According to the National Coalition on Health Care, health insurance premiums for families will rise to an average of more than $14,500 by 2006. Employee benefits are the second-largest structural cost after corporate income taxes for U.S. manufacturers, adding 5.8 percent to costs.
Unfortunately, many companies have addressed this issue by placing a greater burden on employees. The Kaiser Family Foundation study found that more than 80 percent of companies with 200 or more workers reported they were very or somewhat likely to increase the amount paid directly by their employees for health care in 2004. And there is little evidence suggesting that trend will abate in 2005.
The health insurance crisis is escalating at a time when the job market is heating up and a restless work force is becoming increasingly anxious to switch jobs. Multiple studies have revealed that as many as 50 percent of employees intend to look for new opportunities in 2005. According to a survey conducted by the Society for Human Resource Management and CareerJournal.com, 38 percent of HR professionals noted an increase in turnover since the beginning of 2004.
Today's jobseekers are weighing potential employers' health insurance as part of their decision-making process. A recent study by Deloitte and the International Society of Certified Employee Benefit Specialists found that recruitment and retention is now the No. 2 priority of benefits specialists; controlling health care costs is No. 1. Thus, the challenge for today's job shop is reconciling cost control while competing for talent.
Employee wellness may be the best way to balance these competing interests. For example, a 21-year study of wellness programs by the University of Michigan Health Management Research Center found that comprehensive, year-round health programs yielded cost savings of $3 for every $1 spent. Additionally, fitness programs yielded a variety of benefits, including lower absenteeism, reduced workplace stress levels, and improved employee morale.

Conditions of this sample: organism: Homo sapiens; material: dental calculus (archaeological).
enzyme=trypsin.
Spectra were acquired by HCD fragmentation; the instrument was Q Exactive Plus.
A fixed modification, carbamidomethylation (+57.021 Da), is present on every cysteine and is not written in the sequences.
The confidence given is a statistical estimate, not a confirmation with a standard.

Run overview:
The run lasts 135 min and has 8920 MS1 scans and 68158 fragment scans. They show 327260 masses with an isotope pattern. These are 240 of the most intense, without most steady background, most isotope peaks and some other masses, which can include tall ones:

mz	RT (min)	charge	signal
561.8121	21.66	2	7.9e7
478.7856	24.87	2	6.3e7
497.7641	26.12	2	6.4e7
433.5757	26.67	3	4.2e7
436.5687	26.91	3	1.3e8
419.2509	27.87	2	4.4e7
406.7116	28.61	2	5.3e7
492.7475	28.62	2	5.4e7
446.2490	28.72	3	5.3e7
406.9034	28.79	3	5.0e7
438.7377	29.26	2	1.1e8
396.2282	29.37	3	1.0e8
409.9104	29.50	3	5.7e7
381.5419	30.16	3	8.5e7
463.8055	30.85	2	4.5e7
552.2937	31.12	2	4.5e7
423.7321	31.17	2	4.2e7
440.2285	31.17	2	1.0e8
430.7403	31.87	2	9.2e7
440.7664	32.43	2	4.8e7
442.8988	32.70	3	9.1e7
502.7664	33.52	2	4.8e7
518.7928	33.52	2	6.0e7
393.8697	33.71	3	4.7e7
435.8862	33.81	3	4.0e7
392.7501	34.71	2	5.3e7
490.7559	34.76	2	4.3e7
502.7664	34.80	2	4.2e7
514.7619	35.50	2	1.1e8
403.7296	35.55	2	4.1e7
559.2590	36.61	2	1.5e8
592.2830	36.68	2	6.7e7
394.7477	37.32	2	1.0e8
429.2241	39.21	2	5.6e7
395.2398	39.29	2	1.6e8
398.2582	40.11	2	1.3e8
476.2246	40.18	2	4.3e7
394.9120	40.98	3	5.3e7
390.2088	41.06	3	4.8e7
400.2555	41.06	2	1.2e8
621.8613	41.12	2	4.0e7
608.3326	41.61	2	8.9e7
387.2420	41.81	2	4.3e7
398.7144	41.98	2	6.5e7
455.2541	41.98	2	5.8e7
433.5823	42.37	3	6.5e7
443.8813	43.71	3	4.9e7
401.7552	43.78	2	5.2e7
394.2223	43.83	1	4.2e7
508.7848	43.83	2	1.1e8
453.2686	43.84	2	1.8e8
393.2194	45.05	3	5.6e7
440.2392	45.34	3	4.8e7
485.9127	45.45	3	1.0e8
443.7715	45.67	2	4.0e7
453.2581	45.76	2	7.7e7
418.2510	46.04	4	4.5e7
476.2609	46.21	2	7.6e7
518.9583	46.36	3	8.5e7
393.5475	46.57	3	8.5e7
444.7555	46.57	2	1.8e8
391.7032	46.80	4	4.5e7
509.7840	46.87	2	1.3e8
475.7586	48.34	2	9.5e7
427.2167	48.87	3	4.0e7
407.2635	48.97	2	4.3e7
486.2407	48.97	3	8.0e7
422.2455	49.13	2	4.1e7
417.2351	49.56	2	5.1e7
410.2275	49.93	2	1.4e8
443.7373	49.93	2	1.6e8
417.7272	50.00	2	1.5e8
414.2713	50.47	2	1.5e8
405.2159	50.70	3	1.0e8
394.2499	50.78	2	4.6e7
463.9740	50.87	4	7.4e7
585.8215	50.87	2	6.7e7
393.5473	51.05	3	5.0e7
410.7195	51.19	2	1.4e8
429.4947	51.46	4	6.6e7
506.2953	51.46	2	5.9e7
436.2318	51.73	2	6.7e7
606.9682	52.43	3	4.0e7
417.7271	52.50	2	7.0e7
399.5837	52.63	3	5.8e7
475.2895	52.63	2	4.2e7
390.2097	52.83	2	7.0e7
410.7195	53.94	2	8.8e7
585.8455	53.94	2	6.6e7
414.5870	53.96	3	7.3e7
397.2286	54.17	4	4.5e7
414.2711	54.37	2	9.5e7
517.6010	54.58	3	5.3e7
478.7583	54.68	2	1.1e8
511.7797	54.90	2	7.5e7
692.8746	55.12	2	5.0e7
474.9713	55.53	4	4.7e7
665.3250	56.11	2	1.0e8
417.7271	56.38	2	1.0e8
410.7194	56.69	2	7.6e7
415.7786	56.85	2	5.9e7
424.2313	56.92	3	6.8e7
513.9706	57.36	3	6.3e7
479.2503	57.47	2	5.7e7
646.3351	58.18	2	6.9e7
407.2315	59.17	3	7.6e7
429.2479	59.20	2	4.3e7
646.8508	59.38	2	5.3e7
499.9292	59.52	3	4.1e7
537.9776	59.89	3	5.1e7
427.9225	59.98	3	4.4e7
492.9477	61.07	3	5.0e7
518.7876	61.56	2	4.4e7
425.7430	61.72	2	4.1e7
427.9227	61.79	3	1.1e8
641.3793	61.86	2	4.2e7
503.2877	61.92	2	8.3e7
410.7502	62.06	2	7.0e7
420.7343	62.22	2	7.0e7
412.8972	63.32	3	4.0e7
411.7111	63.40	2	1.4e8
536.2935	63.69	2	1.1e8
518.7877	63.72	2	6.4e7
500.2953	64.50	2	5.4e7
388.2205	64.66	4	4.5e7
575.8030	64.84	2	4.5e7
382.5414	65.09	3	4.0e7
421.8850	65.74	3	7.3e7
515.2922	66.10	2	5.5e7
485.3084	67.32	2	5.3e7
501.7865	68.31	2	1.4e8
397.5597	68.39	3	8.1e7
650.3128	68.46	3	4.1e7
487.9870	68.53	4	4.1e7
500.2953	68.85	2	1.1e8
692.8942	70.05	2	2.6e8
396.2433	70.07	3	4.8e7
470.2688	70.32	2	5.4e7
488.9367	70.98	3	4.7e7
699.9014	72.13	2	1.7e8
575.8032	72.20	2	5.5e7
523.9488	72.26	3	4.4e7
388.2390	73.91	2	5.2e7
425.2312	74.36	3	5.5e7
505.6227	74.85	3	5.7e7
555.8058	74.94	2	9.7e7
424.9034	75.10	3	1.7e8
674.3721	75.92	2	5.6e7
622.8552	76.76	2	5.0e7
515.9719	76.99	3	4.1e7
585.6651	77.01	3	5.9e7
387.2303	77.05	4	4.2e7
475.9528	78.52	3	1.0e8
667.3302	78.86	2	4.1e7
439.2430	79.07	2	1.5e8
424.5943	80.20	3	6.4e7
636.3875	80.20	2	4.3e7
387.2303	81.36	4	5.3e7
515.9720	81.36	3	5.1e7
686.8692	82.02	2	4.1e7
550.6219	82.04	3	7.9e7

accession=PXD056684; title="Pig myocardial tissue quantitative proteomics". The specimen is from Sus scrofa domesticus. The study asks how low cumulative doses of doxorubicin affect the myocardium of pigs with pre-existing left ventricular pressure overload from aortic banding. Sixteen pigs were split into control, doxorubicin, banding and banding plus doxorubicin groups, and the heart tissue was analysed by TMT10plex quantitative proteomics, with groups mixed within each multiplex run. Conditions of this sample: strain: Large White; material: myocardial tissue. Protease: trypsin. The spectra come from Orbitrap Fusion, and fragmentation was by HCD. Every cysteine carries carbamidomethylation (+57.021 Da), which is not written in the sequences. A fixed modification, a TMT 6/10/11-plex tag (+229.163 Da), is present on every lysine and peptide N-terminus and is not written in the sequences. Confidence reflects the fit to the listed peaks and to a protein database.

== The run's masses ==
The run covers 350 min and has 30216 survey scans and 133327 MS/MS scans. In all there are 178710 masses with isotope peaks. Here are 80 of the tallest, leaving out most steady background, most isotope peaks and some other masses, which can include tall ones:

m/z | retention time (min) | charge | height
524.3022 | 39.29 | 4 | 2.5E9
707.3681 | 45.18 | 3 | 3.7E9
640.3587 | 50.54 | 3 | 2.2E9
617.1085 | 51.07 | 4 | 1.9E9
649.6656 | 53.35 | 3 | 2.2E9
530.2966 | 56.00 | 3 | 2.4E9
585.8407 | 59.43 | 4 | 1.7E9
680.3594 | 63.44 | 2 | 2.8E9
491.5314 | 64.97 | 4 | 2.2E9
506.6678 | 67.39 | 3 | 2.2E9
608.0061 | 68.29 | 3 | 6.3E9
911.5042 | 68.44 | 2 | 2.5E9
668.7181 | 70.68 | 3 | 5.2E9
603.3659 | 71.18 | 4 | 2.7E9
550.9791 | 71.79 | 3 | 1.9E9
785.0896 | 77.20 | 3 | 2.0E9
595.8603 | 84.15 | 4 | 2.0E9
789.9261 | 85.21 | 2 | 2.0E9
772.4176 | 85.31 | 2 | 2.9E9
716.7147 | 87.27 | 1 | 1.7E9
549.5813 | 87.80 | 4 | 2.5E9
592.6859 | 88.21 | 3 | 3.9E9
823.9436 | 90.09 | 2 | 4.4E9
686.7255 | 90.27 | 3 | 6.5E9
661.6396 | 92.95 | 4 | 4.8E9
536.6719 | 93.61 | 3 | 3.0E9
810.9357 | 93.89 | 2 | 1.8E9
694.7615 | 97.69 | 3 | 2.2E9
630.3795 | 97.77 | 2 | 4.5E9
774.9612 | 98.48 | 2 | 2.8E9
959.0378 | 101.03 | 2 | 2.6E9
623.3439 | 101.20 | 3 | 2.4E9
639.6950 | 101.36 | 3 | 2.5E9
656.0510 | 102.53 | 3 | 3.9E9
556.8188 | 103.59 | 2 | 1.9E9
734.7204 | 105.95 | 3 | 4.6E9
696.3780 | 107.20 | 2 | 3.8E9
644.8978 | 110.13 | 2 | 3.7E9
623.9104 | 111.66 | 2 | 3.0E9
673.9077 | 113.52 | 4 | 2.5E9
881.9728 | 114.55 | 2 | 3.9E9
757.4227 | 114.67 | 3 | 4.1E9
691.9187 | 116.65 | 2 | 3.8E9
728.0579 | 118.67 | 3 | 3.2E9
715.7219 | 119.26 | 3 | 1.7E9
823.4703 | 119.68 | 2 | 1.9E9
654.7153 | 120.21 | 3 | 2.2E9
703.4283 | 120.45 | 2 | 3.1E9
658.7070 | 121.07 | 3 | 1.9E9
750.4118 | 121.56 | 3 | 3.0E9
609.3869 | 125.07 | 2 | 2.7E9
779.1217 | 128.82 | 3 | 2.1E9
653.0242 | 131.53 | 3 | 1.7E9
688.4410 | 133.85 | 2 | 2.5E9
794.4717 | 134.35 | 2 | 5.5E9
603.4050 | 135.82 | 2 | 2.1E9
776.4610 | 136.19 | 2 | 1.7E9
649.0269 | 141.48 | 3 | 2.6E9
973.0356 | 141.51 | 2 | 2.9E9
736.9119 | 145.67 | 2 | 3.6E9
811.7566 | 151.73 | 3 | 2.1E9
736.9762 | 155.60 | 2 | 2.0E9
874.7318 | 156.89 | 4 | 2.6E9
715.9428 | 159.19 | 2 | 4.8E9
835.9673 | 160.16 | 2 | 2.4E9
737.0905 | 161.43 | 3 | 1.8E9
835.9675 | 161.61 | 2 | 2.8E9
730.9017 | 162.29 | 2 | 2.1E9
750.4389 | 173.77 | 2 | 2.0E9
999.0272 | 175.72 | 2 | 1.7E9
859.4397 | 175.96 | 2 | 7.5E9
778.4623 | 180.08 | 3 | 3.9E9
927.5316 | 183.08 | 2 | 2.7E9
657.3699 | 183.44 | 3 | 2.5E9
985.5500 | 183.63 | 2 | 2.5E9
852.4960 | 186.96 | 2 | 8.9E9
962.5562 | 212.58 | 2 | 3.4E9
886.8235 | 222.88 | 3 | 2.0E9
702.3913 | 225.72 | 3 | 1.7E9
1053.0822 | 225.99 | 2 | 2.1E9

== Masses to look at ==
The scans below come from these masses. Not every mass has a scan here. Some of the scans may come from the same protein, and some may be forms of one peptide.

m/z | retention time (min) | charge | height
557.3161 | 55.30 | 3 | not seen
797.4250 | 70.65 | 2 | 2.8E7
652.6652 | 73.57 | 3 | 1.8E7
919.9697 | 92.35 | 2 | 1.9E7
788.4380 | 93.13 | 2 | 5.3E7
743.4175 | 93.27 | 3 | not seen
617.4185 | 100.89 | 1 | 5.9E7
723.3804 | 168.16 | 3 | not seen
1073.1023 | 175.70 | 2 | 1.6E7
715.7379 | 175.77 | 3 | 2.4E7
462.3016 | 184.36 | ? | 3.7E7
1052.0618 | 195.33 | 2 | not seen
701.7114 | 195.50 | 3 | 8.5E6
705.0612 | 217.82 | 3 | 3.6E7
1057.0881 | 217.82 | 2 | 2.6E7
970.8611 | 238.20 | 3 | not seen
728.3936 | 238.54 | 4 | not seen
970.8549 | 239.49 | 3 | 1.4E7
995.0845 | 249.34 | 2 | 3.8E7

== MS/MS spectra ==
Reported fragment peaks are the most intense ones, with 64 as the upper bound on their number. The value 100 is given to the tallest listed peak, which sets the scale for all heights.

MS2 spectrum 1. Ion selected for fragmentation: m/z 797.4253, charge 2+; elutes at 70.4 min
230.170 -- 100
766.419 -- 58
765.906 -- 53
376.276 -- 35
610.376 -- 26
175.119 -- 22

These savings should come as little surprise. For example, Blue Cross and Blue Shield of North Carolina recently announced that its obese members incurred health care costs of at least 30 percent more than normal-weight members. Therefore, an effective weight management program has the potential to yield considerable savings in the form of reduced claims.
An old saying that we often use to describe organizations that focus on short-term, bottom-line numbers rather than investing in their workers is "Penny wise and pound foolish." We use this in reference to stampers that unnecessarily incur costs related to turnover, absenteeism, and inefficiency because they skimp on investments in their human capital.
Reducing benefits or shifting a greater cost burden for health care to the work force before trying to control costs by other means is counterproductive, especially when recruiting talent is becoming more competitive. Investing in employee wellness is not only a way to address the health of your employees, but your business as well.